There will be another opportunity to visit Wiltshire's ‘lost village’ of Imber when it opens to the public at Easter.

The Ministry of Defence says people will be allowed to visit the site on Salisbury Plain between Good Friday, April 7 and Easter Monday, April 10.

The MoD acquired Imber before the Second World War began and villagers were given just 41 days to get out in December 1943.

American troops then used the village to train in house-to-house combat for the D-Day landings in Normandy in June 1944.

The village now contains little but the historic St Giles Church, a few abandoned cottages and the former vicarage.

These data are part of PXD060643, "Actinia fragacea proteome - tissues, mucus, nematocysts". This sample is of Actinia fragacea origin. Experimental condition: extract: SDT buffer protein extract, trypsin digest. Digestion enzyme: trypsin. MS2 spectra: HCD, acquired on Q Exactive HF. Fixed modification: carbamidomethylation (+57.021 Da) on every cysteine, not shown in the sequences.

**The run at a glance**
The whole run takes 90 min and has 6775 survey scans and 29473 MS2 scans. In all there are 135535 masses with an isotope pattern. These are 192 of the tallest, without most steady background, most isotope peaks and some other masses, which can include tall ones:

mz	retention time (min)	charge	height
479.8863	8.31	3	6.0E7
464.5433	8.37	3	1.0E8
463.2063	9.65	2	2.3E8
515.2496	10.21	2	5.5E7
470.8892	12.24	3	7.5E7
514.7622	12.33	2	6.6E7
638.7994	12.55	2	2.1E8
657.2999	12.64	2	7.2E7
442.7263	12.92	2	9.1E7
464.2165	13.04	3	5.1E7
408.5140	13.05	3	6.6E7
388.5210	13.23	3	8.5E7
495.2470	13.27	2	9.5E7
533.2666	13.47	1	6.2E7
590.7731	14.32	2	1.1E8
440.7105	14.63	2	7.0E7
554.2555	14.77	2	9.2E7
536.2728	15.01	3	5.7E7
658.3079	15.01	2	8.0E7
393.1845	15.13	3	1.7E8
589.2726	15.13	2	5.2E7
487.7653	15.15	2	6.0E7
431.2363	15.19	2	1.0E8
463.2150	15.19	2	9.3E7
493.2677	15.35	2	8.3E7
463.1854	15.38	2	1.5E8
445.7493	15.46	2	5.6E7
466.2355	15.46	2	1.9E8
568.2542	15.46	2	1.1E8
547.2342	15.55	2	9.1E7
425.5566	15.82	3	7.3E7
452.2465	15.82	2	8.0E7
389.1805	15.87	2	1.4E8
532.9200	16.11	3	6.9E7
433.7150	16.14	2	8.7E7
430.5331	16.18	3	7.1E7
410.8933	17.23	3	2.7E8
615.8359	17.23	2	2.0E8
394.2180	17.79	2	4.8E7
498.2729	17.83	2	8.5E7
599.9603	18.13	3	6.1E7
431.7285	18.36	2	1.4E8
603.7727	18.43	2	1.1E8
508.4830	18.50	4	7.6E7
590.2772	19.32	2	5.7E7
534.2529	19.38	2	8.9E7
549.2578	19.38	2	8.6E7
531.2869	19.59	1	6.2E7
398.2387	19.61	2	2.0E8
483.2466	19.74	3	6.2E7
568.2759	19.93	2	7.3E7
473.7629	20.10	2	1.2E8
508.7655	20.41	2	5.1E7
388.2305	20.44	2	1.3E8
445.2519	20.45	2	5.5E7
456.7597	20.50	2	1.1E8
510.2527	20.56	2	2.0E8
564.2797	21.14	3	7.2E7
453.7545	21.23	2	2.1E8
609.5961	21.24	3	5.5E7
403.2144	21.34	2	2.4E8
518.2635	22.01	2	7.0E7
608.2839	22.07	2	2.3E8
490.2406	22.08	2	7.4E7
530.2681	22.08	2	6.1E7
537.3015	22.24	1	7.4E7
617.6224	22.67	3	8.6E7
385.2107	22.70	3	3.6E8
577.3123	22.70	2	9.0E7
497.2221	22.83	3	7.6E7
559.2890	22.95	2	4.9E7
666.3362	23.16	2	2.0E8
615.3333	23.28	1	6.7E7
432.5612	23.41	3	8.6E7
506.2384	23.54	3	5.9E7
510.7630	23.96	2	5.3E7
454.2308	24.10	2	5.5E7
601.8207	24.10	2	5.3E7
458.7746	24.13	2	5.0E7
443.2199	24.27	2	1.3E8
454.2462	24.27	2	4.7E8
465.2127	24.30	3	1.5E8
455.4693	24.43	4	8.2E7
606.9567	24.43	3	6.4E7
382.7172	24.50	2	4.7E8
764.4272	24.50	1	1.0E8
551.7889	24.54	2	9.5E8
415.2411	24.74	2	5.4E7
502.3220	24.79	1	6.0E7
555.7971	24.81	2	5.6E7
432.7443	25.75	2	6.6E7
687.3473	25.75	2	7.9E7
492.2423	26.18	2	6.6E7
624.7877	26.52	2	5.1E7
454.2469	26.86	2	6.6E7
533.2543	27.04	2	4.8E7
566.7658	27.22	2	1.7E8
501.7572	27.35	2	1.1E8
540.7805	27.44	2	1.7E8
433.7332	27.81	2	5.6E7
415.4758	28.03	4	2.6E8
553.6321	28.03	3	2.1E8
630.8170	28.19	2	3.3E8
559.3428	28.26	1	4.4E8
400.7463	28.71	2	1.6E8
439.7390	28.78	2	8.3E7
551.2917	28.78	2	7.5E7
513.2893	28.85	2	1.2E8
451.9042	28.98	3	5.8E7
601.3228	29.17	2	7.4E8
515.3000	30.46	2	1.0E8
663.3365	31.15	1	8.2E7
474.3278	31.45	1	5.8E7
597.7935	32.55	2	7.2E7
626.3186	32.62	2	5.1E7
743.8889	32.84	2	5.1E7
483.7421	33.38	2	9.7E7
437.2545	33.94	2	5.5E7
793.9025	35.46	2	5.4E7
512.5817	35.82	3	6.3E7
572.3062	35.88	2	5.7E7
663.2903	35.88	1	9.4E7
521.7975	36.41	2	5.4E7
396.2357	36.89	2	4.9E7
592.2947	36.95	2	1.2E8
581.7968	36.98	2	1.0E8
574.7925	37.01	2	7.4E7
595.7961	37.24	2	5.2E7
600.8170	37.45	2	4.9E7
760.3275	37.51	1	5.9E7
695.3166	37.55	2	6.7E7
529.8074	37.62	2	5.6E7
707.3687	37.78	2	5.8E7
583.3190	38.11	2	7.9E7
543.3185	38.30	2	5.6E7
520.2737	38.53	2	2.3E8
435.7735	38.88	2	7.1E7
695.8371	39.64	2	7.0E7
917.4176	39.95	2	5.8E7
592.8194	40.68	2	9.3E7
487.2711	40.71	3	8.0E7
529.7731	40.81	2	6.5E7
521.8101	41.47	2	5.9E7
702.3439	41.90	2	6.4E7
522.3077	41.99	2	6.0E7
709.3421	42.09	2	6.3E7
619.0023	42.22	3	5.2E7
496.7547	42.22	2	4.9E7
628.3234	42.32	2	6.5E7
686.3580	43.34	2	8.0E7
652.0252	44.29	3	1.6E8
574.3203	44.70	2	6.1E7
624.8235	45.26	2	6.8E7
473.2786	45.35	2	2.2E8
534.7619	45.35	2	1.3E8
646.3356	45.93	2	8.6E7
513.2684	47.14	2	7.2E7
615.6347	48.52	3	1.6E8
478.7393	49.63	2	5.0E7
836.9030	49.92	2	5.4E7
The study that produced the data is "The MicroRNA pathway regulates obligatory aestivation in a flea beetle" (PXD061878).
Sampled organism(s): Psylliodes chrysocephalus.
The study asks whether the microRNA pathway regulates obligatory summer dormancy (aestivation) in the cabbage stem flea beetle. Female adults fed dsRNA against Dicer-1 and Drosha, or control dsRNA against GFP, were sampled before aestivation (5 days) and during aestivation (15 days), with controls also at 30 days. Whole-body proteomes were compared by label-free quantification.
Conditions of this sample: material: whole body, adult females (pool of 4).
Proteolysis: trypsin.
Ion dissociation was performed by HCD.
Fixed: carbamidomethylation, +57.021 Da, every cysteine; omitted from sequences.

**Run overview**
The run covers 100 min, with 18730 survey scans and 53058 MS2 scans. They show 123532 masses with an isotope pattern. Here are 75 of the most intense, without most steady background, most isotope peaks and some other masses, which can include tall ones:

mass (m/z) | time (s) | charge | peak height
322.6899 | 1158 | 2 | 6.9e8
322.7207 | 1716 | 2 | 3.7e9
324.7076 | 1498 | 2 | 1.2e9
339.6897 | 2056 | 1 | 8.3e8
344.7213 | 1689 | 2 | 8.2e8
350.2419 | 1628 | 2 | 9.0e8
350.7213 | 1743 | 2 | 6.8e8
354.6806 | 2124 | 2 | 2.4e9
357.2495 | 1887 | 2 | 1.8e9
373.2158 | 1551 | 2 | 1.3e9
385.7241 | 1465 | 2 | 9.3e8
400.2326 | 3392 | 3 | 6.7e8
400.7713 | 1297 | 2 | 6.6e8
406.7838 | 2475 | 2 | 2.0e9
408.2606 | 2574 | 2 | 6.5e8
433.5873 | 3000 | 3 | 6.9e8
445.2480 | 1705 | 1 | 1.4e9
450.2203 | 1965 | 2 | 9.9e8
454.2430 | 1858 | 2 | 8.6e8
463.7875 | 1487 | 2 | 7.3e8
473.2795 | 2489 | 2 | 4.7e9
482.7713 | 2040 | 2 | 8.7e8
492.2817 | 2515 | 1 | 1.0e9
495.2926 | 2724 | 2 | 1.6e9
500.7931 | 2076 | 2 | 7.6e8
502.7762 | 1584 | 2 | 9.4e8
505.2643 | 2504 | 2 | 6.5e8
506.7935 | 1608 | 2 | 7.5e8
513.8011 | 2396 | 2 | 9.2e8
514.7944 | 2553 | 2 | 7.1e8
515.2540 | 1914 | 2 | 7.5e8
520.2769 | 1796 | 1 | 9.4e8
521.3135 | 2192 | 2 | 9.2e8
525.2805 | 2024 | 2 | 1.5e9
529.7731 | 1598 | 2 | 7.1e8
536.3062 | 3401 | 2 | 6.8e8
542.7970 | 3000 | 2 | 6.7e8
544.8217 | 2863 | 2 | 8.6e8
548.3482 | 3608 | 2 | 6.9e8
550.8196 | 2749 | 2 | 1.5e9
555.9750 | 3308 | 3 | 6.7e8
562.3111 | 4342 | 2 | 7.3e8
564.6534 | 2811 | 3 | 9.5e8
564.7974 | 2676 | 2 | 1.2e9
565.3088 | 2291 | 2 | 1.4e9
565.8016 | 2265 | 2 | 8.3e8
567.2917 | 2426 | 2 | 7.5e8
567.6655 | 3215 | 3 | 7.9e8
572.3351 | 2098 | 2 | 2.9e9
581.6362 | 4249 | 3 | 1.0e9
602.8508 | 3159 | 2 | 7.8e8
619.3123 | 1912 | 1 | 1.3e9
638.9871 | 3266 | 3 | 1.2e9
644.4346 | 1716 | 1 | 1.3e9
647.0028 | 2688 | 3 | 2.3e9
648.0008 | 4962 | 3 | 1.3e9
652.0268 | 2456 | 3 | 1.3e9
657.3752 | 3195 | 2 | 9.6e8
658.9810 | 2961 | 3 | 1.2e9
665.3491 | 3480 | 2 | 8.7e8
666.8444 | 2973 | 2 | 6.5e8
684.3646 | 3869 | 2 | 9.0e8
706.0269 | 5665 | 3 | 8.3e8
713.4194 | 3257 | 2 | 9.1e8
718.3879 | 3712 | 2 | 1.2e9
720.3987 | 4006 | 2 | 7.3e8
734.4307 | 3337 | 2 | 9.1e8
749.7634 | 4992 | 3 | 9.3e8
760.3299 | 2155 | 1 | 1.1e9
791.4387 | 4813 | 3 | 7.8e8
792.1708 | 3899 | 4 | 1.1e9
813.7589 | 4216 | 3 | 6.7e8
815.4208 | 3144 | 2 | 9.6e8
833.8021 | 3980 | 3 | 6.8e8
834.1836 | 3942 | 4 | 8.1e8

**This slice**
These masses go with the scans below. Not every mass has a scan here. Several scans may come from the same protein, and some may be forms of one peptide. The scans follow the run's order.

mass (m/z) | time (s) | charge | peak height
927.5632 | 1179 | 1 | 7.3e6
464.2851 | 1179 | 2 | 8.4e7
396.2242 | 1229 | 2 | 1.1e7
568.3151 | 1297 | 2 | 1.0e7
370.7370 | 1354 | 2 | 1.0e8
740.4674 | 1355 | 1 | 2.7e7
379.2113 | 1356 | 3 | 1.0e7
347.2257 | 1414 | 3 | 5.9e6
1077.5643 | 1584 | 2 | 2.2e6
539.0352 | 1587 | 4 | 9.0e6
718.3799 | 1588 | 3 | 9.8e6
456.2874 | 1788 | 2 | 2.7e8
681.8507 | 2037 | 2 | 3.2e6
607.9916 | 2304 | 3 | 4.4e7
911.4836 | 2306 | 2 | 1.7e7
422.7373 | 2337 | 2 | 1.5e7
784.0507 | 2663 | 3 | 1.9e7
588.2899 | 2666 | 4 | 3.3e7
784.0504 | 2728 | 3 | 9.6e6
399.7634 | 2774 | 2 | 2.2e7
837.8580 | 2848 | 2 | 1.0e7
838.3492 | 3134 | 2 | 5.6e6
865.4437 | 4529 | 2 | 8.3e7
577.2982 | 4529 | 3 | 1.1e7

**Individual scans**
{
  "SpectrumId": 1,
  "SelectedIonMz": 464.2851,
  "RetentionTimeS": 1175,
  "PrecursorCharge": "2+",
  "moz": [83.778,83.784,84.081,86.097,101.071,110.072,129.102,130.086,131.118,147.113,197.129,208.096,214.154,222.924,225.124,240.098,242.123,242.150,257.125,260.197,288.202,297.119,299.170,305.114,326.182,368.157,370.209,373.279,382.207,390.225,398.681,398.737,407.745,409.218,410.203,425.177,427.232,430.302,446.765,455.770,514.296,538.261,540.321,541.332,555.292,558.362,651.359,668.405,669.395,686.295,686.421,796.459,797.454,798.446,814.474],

But on Good Friday, the MoD will open up Imber will to visitors, who will be able to explore the empty cottages and visit the church for refreshments and mementos.

St Giles Church will be open to visitors from Good Friday, April 7 to Easter Sunday, April 9, inclusive, from 11am to 4pm. On Easter Monday, April 10, the church will be open from 10am to 3pm.

The annual Imber bus day using a fleet of red Routemaster London buses is scheduled to take place on Saturday, August 19.